European Coal and Steel Community The ECSC was first proposed by French foreign minister Robert Schuman on 9 May 1950 as a way to prevent further war between France and Germany. He declared his aim was to "make war not only unthinkable but materially impossible" which was to be achieved by regional integration, of which the ECSC was the first step. The Treaty would create a common market for coal and steel among its member states which served to neutralise competition between European nations over natural resources, particularly in the Ruhr. 1973 Trilateral Commission The Trilateral Commission is a non-governmental, non-partisan discussion group founded by David Rockefeller in July 1973, to foster closer cooperation among North America, Western Europe, and Japan. History Founding Sensing a profound discord among the nations of North America, Europe and Japan, the Trilateral Commission was founded to foster substantive political and economic dialogue across the world.
Pulling the Teeth of the Tiger Extracting information on military operations in Afghanistan from the New Zealand Defence Force is difficult at the best of times. The Christmas Eve NZSAS raid on the business premises of the Afghan Tiger Group in Kabul last year was not one of NZDF’s best times... The so-called “combined forces” Christmas raid on the head quarters of the Kabul company that supplies vehicles to the U.S. military seems to have been a messy operation from start to finish. It went something like this. International Security Assistance Force headquarters received credible intelligence that a bomb attack on the U.S. Embassy was imminent.
NATO CRONOS Crisis Response Operations in NATO Operating Systems (CRONOS) is a system of interconnected computer networks used by NATO to transmit classified information. It provides NATO Secret level operations, with access to NATO intelligence applications and databases. As of 1999, a wide area network of NT computers used in NATO in Europe. CRONOS provides e-mail, the Microsoft Office Suite, etc. It provides informal messaging (e-mail) and information sharing within the NATO community. There is no connectivity between CRONOS and any US network or with the coalition wide area network. See also SIPRNet - U.S.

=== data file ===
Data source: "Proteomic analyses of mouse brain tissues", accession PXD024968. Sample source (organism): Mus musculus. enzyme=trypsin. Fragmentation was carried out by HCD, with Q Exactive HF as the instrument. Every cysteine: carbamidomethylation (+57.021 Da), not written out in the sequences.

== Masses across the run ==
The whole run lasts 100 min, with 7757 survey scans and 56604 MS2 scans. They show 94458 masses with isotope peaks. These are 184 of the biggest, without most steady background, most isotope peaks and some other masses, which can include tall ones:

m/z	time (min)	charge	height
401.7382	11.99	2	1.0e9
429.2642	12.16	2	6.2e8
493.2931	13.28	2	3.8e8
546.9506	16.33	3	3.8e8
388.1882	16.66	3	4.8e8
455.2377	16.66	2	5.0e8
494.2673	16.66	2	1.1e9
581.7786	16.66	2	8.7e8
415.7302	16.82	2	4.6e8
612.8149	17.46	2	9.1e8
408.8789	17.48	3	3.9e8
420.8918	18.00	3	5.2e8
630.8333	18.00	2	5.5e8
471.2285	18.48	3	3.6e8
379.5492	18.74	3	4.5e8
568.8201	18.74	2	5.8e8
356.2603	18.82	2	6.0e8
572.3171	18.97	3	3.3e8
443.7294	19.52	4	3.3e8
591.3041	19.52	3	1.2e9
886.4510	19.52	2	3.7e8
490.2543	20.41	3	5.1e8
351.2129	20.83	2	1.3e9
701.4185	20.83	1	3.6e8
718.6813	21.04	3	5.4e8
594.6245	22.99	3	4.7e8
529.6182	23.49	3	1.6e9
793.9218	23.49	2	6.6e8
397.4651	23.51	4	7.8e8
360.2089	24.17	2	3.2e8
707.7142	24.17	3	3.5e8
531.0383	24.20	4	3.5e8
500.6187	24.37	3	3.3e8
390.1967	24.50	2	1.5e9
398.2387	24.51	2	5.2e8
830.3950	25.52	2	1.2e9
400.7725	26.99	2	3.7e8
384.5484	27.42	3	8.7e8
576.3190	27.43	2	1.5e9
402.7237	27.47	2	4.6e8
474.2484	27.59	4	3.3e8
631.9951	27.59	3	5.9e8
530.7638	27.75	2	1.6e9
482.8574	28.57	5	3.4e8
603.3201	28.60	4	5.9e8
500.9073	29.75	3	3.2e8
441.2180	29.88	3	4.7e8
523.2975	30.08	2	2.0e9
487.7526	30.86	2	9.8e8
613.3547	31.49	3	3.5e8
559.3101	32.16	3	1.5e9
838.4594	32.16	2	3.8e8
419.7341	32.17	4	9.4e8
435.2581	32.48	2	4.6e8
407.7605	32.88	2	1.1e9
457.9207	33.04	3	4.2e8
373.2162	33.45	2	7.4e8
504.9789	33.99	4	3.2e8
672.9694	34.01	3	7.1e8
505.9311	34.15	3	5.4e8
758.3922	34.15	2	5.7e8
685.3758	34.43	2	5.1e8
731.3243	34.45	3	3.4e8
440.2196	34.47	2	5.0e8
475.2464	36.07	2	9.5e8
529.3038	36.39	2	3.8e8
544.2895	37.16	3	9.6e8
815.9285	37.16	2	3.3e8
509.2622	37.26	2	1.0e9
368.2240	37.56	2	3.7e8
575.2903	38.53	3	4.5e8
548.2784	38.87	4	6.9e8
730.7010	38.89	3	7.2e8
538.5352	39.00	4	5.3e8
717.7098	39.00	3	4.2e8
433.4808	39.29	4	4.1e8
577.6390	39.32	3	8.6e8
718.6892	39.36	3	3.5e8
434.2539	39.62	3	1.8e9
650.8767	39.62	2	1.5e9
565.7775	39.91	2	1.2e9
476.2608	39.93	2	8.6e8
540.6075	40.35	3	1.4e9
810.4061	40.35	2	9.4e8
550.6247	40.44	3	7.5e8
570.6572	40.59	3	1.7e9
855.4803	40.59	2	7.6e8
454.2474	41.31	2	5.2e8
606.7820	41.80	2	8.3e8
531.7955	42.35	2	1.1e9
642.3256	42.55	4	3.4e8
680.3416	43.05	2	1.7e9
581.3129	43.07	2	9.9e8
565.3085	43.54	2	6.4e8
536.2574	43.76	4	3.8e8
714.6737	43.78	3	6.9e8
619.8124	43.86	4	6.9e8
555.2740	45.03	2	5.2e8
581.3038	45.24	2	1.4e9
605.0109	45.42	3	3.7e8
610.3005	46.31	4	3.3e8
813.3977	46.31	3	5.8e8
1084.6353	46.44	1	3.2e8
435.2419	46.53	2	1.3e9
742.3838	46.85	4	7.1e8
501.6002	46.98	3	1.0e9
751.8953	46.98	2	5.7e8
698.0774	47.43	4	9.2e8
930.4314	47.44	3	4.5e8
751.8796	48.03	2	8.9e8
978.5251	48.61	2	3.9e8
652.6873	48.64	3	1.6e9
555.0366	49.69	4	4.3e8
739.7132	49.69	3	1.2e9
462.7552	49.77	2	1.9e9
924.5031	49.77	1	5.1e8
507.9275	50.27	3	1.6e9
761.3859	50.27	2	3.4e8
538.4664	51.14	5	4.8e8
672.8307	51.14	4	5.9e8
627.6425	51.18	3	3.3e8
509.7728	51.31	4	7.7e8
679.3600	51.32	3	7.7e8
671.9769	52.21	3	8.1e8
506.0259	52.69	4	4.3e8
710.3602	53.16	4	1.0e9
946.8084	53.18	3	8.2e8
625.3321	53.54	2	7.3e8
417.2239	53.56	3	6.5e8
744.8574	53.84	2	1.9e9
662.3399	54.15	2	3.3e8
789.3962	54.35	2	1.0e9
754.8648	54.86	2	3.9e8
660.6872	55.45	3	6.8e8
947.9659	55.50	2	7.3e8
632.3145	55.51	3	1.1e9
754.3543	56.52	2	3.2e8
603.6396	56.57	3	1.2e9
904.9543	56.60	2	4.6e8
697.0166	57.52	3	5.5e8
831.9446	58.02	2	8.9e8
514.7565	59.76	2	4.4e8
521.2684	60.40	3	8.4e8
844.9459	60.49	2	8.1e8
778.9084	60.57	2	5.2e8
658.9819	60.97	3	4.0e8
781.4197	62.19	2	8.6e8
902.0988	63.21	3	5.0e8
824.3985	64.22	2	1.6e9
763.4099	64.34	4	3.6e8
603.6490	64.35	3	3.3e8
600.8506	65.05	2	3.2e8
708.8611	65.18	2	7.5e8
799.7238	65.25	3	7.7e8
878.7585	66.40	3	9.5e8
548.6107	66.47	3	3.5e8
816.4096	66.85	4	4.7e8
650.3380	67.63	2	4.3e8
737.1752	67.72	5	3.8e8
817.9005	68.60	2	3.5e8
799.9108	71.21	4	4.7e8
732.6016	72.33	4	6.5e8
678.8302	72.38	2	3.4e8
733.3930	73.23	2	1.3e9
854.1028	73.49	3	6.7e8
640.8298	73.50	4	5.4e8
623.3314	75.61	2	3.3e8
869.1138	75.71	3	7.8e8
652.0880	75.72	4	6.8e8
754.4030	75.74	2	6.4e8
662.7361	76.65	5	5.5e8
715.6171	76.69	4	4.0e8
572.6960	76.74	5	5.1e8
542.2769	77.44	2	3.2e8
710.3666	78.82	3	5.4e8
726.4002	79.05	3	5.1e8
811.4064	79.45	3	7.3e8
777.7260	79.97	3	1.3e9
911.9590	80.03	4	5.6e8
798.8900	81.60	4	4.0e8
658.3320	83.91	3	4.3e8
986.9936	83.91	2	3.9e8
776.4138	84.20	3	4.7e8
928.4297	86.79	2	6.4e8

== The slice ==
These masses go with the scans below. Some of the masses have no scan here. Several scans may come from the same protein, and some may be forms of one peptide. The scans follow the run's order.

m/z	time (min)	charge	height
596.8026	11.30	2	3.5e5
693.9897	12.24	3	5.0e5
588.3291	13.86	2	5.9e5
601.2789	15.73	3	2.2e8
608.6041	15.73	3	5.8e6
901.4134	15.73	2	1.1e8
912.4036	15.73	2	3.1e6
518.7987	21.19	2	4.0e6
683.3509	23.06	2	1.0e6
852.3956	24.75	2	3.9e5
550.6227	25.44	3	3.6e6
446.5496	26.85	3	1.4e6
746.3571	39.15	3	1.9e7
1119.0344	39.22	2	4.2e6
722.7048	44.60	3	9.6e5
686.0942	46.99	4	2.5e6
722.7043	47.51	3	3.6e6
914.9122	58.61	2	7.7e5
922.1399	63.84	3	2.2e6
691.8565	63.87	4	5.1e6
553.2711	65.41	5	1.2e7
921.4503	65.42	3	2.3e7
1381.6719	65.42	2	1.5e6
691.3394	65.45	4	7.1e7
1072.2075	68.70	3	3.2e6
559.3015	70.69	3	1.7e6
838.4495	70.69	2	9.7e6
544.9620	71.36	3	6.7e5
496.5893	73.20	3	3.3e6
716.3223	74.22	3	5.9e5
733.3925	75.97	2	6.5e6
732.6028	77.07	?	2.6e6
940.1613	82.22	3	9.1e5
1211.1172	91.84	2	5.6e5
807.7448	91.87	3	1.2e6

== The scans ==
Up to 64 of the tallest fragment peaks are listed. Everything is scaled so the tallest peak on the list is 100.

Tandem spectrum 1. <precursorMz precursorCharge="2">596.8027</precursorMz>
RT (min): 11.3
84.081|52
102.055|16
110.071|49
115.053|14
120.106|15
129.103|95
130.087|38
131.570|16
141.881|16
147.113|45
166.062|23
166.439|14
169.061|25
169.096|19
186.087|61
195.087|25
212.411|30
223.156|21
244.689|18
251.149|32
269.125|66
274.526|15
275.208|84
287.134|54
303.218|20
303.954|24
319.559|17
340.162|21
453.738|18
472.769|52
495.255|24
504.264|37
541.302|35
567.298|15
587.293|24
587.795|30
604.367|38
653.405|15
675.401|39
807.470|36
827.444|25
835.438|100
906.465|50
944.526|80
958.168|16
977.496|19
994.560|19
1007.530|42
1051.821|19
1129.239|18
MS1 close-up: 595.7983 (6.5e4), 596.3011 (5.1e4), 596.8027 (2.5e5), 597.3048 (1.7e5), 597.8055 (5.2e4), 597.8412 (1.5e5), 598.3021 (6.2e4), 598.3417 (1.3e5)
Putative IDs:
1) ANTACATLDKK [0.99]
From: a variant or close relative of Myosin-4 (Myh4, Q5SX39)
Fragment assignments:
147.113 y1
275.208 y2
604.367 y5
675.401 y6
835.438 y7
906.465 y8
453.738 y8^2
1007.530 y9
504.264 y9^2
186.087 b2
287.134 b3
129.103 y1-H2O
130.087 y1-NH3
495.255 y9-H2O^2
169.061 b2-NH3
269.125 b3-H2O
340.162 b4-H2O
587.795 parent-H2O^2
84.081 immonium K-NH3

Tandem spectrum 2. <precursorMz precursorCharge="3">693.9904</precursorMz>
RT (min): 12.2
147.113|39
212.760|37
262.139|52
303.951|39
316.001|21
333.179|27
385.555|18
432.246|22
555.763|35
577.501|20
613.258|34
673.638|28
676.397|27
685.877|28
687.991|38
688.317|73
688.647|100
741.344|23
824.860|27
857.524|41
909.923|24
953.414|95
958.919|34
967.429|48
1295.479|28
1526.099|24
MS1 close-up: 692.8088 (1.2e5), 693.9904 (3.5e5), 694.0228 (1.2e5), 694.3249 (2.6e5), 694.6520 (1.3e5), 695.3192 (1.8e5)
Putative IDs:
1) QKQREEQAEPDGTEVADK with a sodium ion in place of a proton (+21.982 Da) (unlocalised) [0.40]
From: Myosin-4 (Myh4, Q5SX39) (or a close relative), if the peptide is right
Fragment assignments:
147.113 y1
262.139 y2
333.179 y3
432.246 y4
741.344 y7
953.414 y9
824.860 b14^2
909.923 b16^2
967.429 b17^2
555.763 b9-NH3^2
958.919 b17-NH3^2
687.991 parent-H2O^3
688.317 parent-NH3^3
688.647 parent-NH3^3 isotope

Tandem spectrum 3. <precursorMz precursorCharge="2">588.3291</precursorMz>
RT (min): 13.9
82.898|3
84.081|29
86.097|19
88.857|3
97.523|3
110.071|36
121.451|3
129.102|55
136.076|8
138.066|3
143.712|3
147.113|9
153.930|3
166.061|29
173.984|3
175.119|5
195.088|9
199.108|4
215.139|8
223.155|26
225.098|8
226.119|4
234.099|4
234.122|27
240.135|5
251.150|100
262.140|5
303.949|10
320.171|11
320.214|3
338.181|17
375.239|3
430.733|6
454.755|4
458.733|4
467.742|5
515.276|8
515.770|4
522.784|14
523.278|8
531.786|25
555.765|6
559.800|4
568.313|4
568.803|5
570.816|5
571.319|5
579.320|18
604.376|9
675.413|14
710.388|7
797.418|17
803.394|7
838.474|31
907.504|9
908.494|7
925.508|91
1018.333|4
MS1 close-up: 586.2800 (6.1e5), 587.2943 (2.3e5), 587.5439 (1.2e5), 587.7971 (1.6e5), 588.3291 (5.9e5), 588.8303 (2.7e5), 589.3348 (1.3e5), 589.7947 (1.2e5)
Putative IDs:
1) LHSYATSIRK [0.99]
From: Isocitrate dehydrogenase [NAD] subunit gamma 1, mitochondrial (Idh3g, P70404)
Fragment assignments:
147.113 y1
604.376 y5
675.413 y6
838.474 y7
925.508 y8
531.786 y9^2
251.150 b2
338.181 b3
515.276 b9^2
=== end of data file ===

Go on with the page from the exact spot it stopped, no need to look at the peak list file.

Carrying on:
European Economic Community The European Economic Community (EEC) was an international organization created by the Treaty of Rome of 1957. Its aim was to bring about economic integration, including a common market, among its six founding members: Belgium, France, Italy, Luxembourg, the Netherlands and West Germany. The EEC was also known as the Common Market in the English-speaking world and sometimes referred to as the European Community even before it was officially renamed as such in 1993. It gained a common set of institutions along with the European Coal and Steel Community (ECSC) and the European Atomic Energy Community (EURATOM) as one of the European Communities under the 1965 Merger Treaty (Treaty of Brussels).
Education Sabotauge During the Reagan administration, Department of Education Senior Policy Advisor was school board director Charlotte Iserbyt. Iserbyt has long been an appreciated voice of opposition to outcome-based education and Skinnerian methodology. She recently compiled a mammoth, informative expose on the devolution of American education called “The iberate Dumbing Down of America.”